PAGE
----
The enforcement arm of the state buried him under an avalanche of cases so farcical that it would be laughable if the casual disregard of due process weren’t so tragic.

The judicial arm of the state gave him his liberty – for five days – so he could be freed from one case and arrested in another. The country’s lead advocate laughed, in court, at his plight; his junior termed a man who had openly called for mass rape “a respected religious leader”.

The guardians of the media met and harangued each other; they spoke about the need to go beyond meetings and resolutions. Then the meeting ended, and a resolution was passed. And we remained immersed in the flickering electronic shadows flitting across our TV screens and smartphones and tablets because the truth – that we are governed by a party that has declared war on its own people – is too harsh for eyes grown acclimatised to the dark.


Chanting 'All Is Well' ... But Is it?

Zubair is hardly an exception. The Quint, where this column appears, recently did a video report on the dangers of being a journalist in India – the same India that had recently signed on to protect the freedom of expression and opinion both online and offline. The report is titled ‘Darr, Danger and Death’ – the sort of job description they don’t teach you about in journalism school.

And while on the promise to protect freedom of expression, India leads the world in internet shutdowns and in takedown requests. A recent report said that takedown requests to Twitter had soared from 20 in 2014 to 9,693 in 2020. Recently, Twitter took the government to court because even that platform – not the last bastion of free speech at the best of times – found the government’s takedown requests a bit much.

It has got so bad that when human rights watchdog Freedom House recently tweeted that internet freedom had declined in India, the government ordered Twitter to take down that tweet. QED.

The dancing shadows on our screens assure us that all is well. That India is the ‘Vishwaguru’. That our Prime Minister is the observed of all observers, the one the world turns to for advice and assistance in times of crisis. That, according to Cabinet Minister Piyush Goyal, we will be a $30 trillion economy “very soon” (apparently the $5 trillion economy promised by the Prime Minister wasn’t sufficiently ambitious for his minister).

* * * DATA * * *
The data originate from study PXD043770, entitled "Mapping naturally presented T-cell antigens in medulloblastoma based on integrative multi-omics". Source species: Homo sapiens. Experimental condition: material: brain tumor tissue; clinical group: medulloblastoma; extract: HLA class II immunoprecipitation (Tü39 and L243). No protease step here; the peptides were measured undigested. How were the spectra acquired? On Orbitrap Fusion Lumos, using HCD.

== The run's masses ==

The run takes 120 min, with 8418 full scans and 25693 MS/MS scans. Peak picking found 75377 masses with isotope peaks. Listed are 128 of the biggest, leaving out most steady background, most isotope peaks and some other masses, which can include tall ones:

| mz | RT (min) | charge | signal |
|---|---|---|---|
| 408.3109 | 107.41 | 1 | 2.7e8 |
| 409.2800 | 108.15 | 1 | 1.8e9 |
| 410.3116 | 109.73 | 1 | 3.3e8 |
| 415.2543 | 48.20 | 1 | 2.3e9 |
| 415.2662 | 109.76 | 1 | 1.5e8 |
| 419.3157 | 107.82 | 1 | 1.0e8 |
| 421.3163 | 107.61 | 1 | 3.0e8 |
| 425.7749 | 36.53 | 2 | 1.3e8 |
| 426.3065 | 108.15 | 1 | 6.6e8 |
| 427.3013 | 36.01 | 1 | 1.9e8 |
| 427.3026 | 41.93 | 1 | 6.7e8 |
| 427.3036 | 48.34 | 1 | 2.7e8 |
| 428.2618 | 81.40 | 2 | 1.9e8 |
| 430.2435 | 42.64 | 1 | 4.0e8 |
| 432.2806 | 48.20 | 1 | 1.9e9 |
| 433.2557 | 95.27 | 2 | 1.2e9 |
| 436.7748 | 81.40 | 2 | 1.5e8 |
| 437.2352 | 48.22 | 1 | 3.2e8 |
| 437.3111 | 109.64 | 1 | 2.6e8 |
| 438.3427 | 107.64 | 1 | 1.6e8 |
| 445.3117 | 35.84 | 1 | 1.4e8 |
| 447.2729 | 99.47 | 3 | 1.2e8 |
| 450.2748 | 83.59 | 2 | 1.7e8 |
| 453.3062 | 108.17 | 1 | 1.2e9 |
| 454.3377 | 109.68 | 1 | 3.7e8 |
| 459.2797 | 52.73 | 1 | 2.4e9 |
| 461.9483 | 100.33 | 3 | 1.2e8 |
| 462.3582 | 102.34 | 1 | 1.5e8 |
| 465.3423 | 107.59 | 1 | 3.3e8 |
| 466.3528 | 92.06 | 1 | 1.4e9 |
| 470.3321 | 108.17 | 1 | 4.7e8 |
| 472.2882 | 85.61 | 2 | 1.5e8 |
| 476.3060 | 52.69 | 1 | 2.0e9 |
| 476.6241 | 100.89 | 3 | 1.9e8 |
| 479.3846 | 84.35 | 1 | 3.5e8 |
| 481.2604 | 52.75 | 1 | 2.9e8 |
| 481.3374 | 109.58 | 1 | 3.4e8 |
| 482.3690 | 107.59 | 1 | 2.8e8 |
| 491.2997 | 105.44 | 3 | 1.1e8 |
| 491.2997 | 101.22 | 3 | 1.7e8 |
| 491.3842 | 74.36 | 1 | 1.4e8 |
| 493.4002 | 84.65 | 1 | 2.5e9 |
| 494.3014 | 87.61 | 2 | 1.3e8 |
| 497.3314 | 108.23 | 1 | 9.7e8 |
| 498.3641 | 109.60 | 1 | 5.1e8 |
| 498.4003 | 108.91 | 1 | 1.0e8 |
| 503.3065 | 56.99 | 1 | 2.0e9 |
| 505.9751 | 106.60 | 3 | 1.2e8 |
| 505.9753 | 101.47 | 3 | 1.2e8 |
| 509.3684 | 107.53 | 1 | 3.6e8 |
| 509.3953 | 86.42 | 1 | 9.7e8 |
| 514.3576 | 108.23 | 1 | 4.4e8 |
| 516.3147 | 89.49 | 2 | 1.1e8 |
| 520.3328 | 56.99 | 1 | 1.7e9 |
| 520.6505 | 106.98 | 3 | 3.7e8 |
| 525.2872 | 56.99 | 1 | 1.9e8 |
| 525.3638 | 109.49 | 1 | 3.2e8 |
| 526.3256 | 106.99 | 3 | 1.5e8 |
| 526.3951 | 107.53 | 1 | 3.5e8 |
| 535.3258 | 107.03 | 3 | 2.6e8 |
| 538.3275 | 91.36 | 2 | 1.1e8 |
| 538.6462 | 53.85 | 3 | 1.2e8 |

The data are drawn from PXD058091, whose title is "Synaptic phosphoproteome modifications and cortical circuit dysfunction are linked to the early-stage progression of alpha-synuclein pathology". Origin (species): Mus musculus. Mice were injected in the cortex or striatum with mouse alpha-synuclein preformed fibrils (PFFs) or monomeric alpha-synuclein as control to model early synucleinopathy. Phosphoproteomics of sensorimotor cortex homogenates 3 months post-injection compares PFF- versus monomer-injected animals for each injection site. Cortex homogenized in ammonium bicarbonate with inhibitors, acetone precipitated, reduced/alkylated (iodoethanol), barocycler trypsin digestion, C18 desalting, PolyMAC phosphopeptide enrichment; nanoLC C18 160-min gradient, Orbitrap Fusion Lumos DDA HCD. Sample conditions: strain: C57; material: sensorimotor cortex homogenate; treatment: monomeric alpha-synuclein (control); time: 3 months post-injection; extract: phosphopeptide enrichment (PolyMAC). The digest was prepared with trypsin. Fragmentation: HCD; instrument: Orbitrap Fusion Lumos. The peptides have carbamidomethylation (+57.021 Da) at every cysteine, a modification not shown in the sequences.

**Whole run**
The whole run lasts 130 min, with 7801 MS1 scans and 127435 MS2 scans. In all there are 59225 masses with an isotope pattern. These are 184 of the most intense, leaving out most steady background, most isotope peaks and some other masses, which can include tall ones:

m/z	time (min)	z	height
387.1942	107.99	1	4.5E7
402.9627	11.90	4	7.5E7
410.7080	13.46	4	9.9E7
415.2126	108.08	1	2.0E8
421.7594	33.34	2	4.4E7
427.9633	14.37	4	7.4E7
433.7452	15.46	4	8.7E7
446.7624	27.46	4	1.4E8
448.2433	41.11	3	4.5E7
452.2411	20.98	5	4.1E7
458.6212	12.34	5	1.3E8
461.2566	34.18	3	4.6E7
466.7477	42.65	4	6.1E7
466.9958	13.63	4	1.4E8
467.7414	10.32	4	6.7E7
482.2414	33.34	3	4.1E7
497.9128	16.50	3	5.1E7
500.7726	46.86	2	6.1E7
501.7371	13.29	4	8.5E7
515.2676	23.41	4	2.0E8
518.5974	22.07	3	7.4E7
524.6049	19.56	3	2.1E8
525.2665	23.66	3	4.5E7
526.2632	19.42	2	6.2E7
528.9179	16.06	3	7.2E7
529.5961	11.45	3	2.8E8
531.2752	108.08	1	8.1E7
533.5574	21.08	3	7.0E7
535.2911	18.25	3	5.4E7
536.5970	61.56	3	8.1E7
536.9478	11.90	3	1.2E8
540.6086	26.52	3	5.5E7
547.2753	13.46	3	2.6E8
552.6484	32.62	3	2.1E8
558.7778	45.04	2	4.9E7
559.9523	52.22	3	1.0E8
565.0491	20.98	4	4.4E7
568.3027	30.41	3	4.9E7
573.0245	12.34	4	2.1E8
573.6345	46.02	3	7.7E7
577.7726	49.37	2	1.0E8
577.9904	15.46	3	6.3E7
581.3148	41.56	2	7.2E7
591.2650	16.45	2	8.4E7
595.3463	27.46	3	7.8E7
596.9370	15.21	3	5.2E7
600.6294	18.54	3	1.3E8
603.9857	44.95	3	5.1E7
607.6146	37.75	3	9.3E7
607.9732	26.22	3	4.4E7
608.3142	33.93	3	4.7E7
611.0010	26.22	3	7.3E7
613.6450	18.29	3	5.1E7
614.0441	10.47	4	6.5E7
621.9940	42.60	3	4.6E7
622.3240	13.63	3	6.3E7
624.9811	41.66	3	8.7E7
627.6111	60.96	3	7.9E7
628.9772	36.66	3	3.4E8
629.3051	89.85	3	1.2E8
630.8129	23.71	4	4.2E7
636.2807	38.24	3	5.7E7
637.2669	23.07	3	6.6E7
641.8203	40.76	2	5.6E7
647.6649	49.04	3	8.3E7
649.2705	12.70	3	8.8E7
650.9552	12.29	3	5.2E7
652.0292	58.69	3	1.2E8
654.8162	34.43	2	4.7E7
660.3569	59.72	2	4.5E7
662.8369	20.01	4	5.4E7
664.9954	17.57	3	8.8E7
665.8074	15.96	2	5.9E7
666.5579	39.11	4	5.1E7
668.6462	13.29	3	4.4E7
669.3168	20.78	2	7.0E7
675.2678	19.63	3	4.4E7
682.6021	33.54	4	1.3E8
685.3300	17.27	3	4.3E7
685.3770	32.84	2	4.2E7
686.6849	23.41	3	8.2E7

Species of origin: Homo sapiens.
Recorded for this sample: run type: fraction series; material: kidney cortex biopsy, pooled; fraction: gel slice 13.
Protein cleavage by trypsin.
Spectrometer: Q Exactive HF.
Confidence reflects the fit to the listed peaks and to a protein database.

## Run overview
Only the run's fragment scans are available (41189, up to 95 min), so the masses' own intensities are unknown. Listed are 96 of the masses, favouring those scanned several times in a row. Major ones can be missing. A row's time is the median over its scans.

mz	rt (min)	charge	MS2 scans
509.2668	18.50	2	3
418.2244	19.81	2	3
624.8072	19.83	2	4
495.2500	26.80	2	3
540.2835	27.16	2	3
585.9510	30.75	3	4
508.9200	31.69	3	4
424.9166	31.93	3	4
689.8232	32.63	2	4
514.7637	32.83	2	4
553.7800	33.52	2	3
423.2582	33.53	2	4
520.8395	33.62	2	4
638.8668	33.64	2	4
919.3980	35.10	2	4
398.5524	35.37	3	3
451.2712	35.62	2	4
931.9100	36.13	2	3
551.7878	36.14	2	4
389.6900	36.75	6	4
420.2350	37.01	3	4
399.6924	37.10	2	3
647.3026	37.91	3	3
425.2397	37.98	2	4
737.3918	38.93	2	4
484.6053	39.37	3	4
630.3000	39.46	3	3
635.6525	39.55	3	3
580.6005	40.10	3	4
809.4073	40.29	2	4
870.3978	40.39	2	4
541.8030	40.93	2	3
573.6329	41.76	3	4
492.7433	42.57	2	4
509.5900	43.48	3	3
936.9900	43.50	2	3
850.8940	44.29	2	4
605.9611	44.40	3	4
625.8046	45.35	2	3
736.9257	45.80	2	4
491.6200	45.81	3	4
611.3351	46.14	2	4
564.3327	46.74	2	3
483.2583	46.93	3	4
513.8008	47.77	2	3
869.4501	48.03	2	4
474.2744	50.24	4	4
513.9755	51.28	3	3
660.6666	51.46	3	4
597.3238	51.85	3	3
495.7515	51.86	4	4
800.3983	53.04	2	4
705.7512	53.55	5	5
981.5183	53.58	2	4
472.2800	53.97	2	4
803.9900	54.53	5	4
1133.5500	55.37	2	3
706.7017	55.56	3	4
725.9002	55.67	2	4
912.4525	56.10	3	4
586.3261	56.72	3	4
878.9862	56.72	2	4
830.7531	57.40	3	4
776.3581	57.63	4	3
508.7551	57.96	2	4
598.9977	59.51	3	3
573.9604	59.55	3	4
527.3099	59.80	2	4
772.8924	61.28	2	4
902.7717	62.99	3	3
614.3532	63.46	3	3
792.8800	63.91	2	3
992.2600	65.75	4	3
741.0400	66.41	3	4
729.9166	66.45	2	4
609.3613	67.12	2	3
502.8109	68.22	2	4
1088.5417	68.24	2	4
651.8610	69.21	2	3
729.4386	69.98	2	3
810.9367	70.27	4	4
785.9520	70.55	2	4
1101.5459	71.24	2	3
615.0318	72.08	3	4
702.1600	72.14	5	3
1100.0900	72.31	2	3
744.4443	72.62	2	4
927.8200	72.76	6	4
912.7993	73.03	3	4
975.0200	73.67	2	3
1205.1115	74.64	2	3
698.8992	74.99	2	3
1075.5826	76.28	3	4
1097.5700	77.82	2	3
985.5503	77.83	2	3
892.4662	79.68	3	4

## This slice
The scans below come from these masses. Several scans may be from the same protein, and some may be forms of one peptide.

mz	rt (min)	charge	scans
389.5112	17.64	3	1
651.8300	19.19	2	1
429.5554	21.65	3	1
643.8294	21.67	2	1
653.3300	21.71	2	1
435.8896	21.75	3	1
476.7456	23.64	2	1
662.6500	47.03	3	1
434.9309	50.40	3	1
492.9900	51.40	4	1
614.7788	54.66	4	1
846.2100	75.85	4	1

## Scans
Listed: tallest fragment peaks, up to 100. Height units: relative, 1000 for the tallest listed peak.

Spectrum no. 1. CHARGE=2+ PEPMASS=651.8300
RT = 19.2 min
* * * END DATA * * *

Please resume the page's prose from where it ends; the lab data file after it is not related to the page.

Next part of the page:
See No Evil

Meanwhile, outside this cave of dancing shadows, we find that the rupee is in freefall and that prices of all essentials are skyrocketing. That the government, far from providing the employment it promised, is presiding over a country where 1.3 crore jobs were lost in June 2022 alone. That the government owes Rs 11,097 crore to workers across 15 states for work already done under the MNREGA scheme, and that suicides due to unemployment and the resulting debt burden are up 24%. That our fiscal deficit went up three times in May. That our trade deficit is at an all-time high. That our forex reserves are down. That foreign investors continue to exit the Indian market at a record rate. That the demand for office space is down 26%, and that only one-quarter of the startups in the country are financially viable. That FMCG sales are down, and that leading FMCG brands have opted for what the economist johnnies call ‘shrinkflation’.